Then add a (liberal) splash of fake blood, and voila!
The battle is done!

In all honesty, I had a ton of fun putting these together. There's something satisfying about merging two of my hobbies together. And my fiance loves to see my creative side, even if it means my desk has fake blood all over it and my desk looks like a war zone. I've gotten glue all over my clothes but it was totally worth every second of it!

So please enjoy the fruits of my labor. I apologize that I don't have more photos to offer. I was in such a rush to paint that I didn't think about sharing. The photos I do have came from Golden Rhino Games, where I entered them for the contest. I have zero intention of winning, but 100% plan on making people slightly uncomfortable with the fake blood and insinuation of daemons on the loose. If they could be here in the flesh, I imagine they'd approve. So enjoy!


There's another painting contest planned for April, so we'll have to see how much I can get done by then. I'm not a particularly fast (or accurate or great) painter, but what I lack in actual skill I make up for with enthusiasm. And I'd like a full display case of these one day!

~Kristen

Thursday, February 11, 2021

Punch Paper Love

I've always thought smaller holidays were really interesting. Valentine's Day is no exception to that, and I remember doing all sorts of fun things when I was in middle school; making cards, handing out candy, putting together a little card box, eating tons of candy, and etc. As I've gotten older that sentiment has turned into nice dinners and phone calls to family. It's odd celebrating love, but perhaps fitting that it is in the middle of a very cold February?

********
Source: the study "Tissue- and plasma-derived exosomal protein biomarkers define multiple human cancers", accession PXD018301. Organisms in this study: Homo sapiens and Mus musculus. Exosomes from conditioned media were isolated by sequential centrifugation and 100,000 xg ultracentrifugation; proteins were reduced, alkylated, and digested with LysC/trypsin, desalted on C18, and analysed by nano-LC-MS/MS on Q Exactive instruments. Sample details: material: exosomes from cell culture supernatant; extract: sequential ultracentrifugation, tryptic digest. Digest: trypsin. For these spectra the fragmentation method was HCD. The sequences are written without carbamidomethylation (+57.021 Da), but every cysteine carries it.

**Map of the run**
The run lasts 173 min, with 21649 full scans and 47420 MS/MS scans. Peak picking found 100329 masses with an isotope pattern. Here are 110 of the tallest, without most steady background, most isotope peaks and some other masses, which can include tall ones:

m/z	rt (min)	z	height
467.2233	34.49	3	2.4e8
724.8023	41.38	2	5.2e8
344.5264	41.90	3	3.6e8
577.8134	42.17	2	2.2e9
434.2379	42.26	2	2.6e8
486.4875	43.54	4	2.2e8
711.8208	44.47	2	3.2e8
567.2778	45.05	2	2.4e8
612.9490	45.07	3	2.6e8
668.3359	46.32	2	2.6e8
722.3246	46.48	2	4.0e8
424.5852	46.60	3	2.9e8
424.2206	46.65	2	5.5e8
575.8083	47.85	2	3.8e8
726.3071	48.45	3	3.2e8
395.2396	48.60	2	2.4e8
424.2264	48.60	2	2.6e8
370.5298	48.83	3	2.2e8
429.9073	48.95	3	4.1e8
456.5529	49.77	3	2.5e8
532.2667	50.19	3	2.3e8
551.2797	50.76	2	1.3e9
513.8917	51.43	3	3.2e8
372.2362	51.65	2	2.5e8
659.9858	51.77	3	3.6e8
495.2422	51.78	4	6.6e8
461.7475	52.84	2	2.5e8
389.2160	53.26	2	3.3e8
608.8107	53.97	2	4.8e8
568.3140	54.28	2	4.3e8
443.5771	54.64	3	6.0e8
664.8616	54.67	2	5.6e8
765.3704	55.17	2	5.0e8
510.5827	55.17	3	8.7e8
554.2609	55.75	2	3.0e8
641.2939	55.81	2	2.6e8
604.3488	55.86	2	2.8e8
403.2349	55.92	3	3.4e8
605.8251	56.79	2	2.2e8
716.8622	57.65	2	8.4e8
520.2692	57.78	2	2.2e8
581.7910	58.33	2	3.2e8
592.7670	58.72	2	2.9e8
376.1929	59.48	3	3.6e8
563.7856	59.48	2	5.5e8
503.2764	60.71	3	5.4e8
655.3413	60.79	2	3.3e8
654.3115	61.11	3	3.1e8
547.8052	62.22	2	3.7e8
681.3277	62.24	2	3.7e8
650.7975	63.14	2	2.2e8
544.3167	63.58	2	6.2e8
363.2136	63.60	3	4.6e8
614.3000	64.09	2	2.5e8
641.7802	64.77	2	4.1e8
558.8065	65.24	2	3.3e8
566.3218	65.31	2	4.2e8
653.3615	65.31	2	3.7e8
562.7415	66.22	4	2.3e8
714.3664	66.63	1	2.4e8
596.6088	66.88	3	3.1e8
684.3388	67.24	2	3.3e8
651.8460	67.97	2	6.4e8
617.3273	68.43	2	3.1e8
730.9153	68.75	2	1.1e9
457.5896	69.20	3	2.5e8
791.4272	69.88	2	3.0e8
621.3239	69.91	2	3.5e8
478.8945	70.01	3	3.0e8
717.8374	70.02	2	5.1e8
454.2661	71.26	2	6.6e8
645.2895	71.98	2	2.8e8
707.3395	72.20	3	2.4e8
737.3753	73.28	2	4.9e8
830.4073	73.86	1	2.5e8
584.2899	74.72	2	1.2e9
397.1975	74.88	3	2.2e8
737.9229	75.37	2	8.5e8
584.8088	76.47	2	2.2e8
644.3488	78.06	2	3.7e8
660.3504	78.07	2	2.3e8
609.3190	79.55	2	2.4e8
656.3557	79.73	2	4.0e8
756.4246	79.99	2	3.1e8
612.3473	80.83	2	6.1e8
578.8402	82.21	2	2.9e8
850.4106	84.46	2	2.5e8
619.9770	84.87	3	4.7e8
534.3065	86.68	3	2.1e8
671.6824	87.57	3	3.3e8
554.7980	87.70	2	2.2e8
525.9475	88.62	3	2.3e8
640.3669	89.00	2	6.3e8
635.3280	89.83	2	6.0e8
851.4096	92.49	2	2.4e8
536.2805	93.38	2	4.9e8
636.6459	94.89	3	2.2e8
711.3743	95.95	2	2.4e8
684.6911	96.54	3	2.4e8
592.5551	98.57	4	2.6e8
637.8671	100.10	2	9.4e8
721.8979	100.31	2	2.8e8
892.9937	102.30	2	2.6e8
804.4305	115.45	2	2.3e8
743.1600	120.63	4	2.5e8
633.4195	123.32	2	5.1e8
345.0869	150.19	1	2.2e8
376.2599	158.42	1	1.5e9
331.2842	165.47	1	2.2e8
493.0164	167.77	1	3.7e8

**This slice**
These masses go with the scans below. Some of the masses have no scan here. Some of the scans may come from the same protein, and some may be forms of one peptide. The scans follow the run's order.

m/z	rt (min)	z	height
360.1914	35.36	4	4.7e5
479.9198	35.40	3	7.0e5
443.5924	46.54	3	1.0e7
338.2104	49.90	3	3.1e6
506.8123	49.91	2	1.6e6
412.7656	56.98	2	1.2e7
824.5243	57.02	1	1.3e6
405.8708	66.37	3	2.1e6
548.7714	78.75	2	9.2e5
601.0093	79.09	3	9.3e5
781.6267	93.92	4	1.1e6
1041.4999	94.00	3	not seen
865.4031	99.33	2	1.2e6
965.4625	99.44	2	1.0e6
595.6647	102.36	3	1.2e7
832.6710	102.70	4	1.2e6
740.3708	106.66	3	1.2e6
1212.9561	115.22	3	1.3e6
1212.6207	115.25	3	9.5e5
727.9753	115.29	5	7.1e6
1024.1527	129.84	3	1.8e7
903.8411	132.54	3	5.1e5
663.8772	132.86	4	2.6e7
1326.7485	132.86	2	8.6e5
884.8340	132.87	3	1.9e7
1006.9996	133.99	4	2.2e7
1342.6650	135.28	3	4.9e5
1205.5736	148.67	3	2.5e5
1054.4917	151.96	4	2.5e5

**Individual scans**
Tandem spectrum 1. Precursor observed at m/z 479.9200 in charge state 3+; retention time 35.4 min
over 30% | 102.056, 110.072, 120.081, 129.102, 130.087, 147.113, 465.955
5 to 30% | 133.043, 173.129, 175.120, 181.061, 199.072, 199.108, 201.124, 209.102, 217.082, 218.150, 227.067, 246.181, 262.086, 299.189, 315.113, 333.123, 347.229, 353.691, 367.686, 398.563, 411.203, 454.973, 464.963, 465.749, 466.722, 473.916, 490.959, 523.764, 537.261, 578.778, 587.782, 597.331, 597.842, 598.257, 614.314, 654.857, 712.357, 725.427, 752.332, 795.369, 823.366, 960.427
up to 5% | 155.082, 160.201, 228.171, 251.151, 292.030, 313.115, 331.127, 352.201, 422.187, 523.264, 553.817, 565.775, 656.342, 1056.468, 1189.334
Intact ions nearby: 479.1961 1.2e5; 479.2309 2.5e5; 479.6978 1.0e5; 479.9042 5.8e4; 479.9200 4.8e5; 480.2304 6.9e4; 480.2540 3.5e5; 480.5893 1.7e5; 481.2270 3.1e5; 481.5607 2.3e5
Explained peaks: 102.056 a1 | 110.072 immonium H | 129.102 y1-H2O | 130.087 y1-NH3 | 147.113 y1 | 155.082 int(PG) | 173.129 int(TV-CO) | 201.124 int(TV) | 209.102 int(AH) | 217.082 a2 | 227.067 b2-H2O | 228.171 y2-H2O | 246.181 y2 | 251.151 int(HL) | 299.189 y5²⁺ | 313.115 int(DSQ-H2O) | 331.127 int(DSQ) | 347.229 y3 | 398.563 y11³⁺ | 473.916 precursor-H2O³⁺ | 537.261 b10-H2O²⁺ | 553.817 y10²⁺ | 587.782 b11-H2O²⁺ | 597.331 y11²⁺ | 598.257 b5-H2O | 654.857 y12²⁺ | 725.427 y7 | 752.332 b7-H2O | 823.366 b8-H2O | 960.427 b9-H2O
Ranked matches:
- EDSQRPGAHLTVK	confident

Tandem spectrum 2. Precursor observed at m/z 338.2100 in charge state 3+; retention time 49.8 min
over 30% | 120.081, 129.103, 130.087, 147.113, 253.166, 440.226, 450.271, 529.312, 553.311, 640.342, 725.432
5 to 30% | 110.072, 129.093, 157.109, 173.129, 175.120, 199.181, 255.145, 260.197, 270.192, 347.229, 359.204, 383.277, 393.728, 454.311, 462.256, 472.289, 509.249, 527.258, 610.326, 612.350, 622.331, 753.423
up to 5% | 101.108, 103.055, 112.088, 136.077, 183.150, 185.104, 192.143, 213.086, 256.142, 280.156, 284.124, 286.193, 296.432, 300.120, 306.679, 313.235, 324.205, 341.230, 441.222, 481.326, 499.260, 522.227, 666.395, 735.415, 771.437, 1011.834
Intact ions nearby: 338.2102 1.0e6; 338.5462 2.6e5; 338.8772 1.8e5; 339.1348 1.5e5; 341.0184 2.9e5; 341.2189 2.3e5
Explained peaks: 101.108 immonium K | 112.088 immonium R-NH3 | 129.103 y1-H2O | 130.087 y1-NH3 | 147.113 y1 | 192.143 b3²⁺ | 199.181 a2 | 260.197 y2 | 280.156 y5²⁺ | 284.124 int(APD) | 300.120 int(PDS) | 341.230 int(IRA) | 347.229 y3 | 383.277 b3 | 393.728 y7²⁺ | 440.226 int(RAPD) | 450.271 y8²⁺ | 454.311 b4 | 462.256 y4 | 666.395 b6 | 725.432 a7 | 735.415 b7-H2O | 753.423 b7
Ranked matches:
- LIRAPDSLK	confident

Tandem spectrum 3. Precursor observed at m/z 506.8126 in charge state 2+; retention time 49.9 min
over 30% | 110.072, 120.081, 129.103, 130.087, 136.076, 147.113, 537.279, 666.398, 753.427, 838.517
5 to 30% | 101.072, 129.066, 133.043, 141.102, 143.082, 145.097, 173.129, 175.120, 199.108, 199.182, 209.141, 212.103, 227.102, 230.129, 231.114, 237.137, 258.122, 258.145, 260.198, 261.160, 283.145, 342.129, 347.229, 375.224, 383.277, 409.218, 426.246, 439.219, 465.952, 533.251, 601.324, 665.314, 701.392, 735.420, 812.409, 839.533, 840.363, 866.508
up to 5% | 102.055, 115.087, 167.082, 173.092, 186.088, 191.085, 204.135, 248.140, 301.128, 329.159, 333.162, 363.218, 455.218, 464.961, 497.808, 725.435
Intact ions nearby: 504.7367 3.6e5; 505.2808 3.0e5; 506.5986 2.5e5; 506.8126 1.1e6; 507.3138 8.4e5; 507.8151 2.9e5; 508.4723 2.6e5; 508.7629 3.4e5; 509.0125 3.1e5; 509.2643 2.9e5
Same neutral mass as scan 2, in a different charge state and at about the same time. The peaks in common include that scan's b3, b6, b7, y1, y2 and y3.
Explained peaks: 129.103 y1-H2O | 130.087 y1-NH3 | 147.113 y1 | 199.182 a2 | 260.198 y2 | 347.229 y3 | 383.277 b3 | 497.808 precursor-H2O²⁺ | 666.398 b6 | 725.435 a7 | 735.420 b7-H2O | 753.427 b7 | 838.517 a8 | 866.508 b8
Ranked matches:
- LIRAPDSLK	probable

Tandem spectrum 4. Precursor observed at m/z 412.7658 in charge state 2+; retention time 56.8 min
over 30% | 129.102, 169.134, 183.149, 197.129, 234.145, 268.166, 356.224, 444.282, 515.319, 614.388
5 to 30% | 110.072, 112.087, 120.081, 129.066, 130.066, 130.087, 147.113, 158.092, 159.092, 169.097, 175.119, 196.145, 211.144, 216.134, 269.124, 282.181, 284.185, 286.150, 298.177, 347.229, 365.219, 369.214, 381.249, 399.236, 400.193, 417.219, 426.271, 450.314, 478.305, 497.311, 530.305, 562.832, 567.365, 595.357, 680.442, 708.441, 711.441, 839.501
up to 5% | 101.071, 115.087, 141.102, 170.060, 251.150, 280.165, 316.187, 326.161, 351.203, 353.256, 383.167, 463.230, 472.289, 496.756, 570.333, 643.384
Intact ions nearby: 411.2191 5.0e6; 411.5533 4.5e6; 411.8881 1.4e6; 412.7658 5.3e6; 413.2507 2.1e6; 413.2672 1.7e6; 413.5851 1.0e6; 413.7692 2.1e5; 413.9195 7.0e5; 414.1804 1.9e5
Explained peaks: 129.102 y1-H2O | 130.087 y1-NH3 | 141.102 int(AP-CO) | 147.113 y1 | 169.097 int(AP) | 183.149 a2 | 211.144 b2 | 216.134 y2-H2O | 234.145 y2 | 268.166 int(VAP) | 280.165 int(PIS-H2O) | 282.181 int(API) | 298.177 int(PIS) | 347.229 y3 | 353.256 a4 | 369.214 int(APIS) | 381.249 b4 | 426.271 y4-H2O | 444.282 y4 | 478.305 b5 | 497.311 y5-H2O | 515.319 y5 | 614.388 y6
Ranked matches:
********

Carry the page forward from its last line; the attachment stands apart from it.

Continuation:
I'm excited to see that Valentine's Day was totally a thing in the 19th century too. I've not only seen that in primary sources, but in some of my research and surviving originals. There were hearts and notes and all sorts of cute little things for people to give and receive. I've noticed that in my punch paper collection too; while all are definitely not valentines, the art of sentiment and love is hard to miss.

So please enjoy these pieces from my collection, and perhaps try your hand at one for yourself!


~Kristen

Monday, February 8, 2021

Living in the Text: Godey's 1860

Recently I was looking for a specific quote in Godey's Lady's Book. I know, living history problems, am I right!? I was struck by how many details I've missed or scrolled by because they were not necessarily what I needed at that moment. Upon further reflection, I decided to do a post about this dilemma.

Just like with my monthly reading, I'd like to do a monthly "Living in the text." What does that mean? Stuff that catches my eye, things that are interesting or different, snippets. Perhaps a question that I cannot answer now, but could link to another thing I've seen. I could almost see this as a sort of collage, especially if I wanted to print it all out and put it on a board. I would not call this an academic endeavor, more like me connecting with a primary resource. I've found that even a casual glance at something can have beautiful results.

So here are my little bites from Godey's Lady's Book, 1860. I hope something catches your eye or even inspires you to try a new project! At the very least, maybe you'll be entertained by my commentary.

Click HERE for the link to the text.

I'm in love with this floral wreath design with the bird in the center. 
Carrying a love note?
I don't crochet but it sort of reminds me of beadwork.